The appellants further argue in this connection that any such effect of this first contract of 1929 is destroyed by a provision of the second or supplemental contract, which was drawn after the drafting and partial execution of the first instrument and which was executed by the parties in connection with the closing of the whole deal. While the main purpose of the supplemental contract appears to have been to increase the amount of dividends which were to be immediately declared and to accelerate the time of payment of certain future dividends to Mrs. Cooper's trustee, it was also agreed therein that the provision of the first agreement, "for a general release of claims," was to be construed as operating only between Mrs. Cooper on the one hand and her brothers and the corporation on the other hand, and was not to be operative between the three brothers and the estate company or either or any of them. There is evidence that this clause [66 Cal. App. 2d 976] was inserted in the supplemental agreement because it had been discovered that the original clause would have had the effect of cancelling a debt owed by the estate company to E. S. St. Clair and because a dispute then existed between E. S. St. Clair and L. P. St. Clair over another item, and it was not intended to cancel or interfere with these items. Not only did these matters not affect Mrs. Cooper's rights very directly but the clause making this change reaffirmed the release-of-claims provision in the first contract insofar as Mrs. Cooper was concerned and specified that it was to remain fully operative as between her and the other parties to both agreements. Moreover, in the third agreement executed at this time between Mrs. Cooper and L. P. St. Clair in which, in effect, he guaranteed that her dividends would amount to $500 a month, it is recited that whereas differences have arisen between Mrs. Cooper on the one hand and L. P. St. Clair and his two brothers on the other hand regarding the management of the estate company, and whereas "this day an agreement has been made and entered into compromising and disposing of said differences," and it is then provided that "in consideration of the adjustment and compromise of the differences heretofore existing," he agrees to guarantee the amount of dividends to her in the manner described. Both the instruments themselves and the evidence received in this connection support the finding that this was intended as a full settlement insofar as the rights of Mrs. Cooper were concerned up to that time, and that she thereby waived the right to question or attack any previous transactions or any prior conduct of the affairs of the corporation by her three brothers.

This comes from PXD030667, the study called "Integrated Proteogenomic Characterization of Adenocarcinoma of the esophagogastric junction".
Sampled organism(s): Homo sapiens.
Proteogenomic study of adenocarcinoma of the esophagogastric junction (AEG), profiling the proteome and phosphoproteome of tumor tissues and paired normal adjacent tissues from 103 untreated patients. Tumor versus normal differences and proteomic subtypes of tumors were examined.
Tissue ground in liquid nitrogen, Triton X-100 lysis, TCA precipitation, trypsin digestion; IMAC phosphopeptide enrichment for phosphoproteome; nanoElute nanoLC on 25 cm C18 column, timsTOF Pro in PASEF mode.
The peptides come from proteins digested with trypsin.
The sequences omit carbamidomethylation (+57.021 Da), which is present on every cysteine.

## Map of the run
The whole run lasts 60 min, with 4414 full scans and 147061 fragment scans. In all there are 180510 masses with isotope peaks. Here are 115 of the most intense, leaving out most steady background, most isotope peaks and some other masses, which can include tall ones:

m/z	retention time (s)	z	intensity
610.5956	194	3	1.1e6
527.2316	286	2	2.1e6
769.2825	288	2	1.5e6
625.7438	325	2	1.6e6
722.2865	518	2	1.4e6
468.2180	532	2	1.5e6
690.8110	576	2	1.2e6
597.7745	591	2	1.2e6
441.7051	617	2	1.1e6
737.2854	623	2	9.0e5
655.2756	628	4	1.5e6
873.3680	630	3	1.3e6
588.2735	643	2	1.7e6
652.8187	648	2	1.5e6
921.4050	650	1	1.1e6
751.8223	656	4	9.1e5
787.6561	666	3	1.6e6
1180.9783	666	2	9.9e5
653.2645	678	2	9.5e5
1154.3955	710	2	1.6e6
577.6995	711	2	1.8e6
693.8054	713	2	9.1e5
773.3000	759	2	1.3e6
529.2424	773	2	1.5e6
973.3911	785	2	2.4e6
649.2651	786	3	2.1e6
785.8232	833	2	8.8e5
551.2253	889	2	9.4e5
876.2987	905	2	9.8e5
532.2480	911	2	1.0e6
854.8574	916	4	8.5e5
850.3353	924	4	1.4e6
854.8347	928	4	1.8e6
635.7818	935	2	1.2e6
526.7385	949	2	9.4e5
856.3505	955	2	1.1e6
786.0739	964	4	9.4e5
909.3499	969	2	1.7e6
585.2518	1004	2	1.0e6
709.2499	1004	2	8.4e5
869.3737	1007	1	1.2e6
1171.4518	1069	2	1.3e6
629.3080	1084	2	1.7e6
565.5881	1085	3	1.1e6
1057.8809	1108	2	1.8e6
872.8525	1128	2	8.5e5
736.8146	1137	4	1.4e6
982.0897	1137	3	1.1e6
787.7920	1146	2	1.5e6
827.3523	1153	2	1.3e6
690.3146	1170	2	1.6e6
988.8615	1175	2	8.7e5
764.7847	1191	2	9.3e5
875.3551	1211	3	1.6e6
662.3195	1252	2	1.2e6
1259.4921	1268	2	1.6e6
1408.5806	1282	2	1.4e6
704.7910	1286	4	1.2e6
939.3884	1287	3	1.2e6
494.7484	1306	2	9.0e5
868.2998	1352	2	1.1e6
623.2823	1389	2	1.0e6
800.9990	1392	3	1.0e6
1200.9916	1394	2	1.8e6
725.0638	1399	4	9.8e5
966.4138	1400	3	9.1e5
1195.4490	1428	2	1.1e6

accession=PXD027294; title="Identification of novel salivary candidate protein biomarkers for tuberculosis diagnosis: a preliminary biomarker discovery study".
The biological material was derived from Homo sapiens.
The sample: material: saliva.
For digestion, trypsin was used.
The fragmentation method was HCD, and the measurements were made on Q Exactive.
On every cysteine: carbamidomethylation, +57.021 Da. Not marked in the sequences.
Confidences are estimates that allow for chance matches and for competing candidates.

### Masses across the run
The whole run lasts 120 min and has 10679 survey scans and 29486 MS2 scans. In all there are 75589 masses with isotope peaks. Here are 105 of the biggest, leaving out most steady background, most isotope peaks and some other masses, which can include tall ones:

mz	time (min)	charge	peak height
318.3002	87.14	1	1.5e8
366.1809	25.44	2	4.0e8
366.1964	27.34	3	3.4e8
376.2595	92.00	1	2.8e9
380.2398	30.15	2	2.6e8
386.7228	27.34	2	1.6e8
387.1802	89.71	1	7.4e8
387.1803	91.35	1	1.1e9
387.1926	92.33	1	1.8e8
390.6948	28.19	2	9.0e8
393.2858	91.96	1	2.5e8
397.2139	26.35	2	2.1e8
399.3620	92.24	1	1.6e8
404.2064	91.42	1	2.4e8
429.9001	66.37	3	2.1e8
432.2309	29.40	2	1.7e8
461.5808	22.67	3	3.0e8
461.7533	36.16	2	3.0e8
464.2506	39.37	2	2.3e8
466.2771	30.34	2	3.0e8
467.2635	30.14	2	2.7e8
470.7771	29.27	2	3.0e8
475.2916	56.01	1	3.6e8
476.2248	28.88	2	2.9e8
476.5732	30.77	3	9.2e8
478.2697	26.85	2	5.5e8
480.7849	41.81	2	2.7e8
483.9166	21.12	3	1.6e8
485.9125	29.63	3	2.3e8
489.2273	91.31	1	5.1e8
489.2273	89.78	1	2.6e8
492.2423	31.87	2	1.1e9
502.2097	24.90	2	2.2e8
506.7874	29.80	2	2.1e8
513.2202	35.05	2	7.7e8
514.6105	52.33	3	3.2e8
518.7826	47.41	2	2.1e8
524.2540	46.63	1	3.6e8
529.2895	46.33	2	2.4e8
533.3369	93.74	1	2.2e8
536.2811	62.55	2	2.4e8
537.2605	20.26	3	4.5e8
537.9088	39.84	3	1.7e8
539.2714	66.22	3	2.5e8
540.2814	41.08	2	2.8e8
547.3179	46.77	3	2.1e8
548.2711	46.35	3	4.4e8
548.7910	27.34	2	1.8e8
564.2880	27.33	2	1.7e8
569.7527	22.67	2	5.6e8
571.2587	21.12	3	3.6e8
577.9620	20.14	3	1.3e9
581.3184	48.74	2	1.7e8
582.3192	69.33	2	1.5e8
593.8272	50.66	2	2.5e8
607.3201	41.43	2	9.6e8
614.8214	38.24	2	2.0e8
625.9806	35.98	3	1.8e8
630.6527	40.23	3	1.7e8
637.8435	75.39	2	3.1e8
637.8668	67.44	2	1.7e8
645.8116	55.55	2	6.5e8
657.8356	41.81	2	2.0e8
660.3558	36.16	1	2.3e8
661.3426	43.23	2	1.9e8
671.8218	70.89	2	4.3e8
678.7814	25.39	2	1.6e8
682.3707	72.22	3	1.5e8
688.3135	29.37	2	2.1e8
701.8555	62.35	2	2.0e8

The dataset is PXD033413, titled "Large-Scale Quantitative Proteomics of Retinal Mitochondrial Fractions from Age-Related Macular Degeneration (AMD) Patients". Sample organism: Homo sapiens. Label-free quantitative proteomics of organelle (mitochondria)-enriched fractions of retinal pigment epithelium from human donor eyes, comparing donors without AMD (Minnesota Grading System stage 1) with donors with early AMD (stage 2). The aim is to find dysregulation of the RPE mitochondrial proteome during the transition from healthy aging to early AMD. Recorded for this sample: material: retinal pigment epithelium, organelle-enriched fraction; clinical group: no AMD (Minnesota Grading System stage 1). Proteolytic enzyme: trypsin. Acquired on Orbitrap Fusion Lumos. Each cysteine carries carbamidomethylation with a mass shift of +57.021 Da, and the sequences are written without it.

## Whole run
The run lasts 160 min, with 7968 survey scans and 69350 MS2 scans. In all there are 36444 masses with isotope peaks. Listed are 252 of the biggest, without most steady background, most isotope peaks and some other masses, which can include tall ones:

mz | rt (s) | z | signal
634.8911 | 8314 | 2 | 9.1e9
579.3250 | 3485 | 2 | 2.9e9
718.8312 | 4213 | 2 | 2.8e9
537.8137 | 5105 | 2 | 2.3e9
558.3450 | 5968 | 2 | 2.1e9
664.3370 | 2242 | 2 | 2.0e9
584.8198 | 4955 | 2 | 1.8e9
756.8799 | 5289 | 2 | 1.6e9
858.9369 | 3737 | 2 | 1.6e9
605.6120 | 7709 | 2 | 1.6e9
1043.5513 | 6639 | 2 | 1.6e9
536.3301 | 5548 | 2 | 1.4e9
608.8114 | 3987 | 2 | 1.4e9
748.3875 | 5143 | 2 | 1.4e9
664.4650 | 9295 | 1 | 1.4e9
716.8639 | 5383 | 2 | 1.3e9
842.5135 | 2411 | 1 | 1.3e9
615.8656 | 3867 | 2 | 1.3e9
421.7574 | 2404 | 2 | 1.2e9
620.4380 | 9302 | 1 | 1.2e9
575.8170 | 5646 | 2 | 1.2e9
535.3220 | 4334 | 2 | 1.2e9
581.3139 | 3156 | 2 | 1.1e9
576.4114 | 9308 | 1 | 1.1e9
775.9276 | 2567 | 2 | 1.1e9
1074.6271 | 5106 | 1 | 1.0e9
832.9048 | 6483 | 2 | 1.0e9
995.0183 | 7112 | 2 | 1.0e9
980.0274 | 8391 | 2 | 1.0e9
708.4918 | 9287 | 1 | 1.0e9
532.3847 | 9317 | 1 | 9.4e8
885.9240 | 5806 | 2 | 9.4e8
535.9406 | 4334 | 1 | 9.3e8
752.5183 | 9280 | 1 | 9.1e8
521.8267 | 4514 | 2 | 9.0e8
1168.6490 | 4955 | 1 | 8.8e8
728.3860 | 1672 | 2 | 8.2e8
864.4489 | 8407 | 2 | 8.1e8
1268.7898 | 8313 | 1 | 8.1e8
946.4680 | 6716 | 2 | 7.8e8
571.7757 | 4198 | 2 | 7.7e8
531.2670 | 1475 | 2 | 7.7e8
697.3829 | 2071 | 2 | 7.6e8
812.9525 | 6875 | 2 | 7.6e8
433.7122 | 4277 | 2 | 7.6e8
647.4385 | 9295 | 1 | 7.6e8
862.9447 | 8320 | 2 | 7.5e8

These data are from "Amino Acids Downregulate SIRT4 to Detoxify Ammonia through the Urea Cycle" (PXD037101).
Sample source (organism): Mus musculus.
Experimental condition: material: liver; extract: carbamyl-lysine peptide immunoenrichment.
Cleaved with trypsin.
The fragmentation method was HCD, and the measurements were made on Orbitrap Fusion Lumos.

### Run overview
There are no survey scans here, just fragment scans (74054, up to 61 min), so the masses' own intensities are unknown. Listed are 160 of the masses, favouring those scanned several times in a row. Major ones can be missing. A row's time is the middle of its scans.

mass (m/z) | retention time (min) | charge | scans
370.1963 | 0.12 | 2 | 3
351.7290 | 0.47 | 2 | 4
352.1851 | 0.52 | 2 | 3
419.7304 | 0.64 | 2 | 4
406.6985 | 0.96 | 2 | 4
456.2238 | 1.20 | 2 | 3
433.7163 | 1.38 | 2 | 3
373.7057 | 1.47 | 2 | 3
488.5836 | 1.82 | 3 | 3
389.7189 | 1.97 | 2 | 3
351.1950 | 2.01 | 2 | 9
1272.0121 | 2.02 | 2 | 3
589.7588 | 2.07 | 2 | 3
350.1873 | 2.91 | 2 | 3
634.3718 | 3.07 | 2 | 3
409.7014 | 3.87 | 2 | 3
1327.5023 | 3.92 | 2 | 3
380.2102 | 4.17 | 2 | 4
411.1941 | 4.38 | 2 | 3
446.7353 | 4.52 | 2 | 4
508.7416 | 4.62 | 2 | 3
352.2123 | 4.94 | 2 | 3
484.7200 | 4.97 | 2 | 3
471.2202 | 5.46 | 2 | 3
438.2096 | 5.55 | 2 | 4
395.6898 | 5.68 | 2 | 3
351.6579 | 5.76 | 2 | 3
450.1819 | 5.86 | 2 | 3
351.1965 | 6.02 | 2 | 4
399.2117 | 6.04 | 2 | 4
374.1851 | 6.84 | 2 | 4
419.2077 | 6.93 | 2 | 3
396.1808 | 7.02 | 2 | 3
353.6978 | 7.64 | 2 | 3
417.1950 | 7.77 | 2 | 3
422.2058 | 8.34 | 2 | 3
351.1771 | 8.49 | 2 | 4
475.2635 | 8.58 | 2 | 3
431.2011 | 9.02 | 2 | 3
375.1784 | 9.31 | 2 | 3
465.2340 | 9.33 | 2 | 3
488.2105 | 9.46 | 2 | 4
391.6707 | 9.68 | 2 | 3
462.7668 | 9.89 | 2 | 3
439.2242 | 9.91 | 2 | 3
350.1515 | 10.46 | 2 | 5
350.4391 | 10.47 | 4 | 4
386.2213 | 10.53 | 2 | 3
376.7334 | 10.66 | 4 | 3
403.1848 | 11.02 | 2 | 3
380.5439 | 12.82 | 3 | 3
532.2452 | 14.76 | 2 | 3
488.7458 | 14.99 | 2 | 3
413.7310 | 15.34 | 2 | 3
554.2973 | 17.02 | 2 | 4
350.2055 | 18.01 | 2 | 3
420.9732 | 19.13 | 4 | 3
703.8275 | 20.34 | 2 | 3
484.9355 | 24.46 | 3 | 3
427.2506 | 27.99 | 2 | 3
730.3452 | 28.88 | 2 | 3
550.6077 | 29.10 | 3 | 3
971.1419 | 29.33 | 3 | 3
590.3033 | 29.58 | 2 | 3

However, the appellants further contend that even though Mrs. Cooper thus personally made a full settlement with her brothers up to that time the effect of the supplemental agreement was to make the settlement and release of claims inoperative as between the brothers and the estate company as a corporation. It is then argued that the corporation is a separate entity, that the brothers as directors of the corporation occupied a fiduciary capacity and were under the duty of fully accounting to the corporation, that anything that is for the benefit of the corporation is also for the benefit of its stockholders, and that it follows that Mrs. Cooper as one of the stockholders was entitled in this proceeding to go into all of the affairs of the corporation and anything that had been done by its directors prior to 1929, [66 Cal. App. 2d 977] irrespective of her personal agreement to the contrary. It is pointed out that the trial judge, in a preliminary order for judgment in which he gave a general expression of his views on many of the matters in issue and which was later referred to and adopted as a part of the findings, used the expression that "the corporate entity may and must be disregarded." However, the judge in that document further pointed out that this was a family corporation, that its affairs were informally conducted for many years with the apparent consent of all of the stockholders, that in making the agreements of 1929 all of the stockholders had joined, that these had been made after a full and complete investigation and with the aid of counsel at all times, and that all of the stockholders had entered into the same with the idea and for the purpose of fully settling all matters as between Mrs. Cooper on the one hand and the brothers and the corporation on the other. It was then pointed out that in order to do justice in such a case some of the ordinary rules governing corporate management should not be applied and that the facts in this case compel an abandonment of the theory of corporate entity "in as far as all acts of the parties may be weighed by that standard." It is here argued that since the corporate entity cannot be entirely disregarded in such a proceeding for dissolution, the view thus expressed by the trial judge was erroneous and of itself requires a reversal.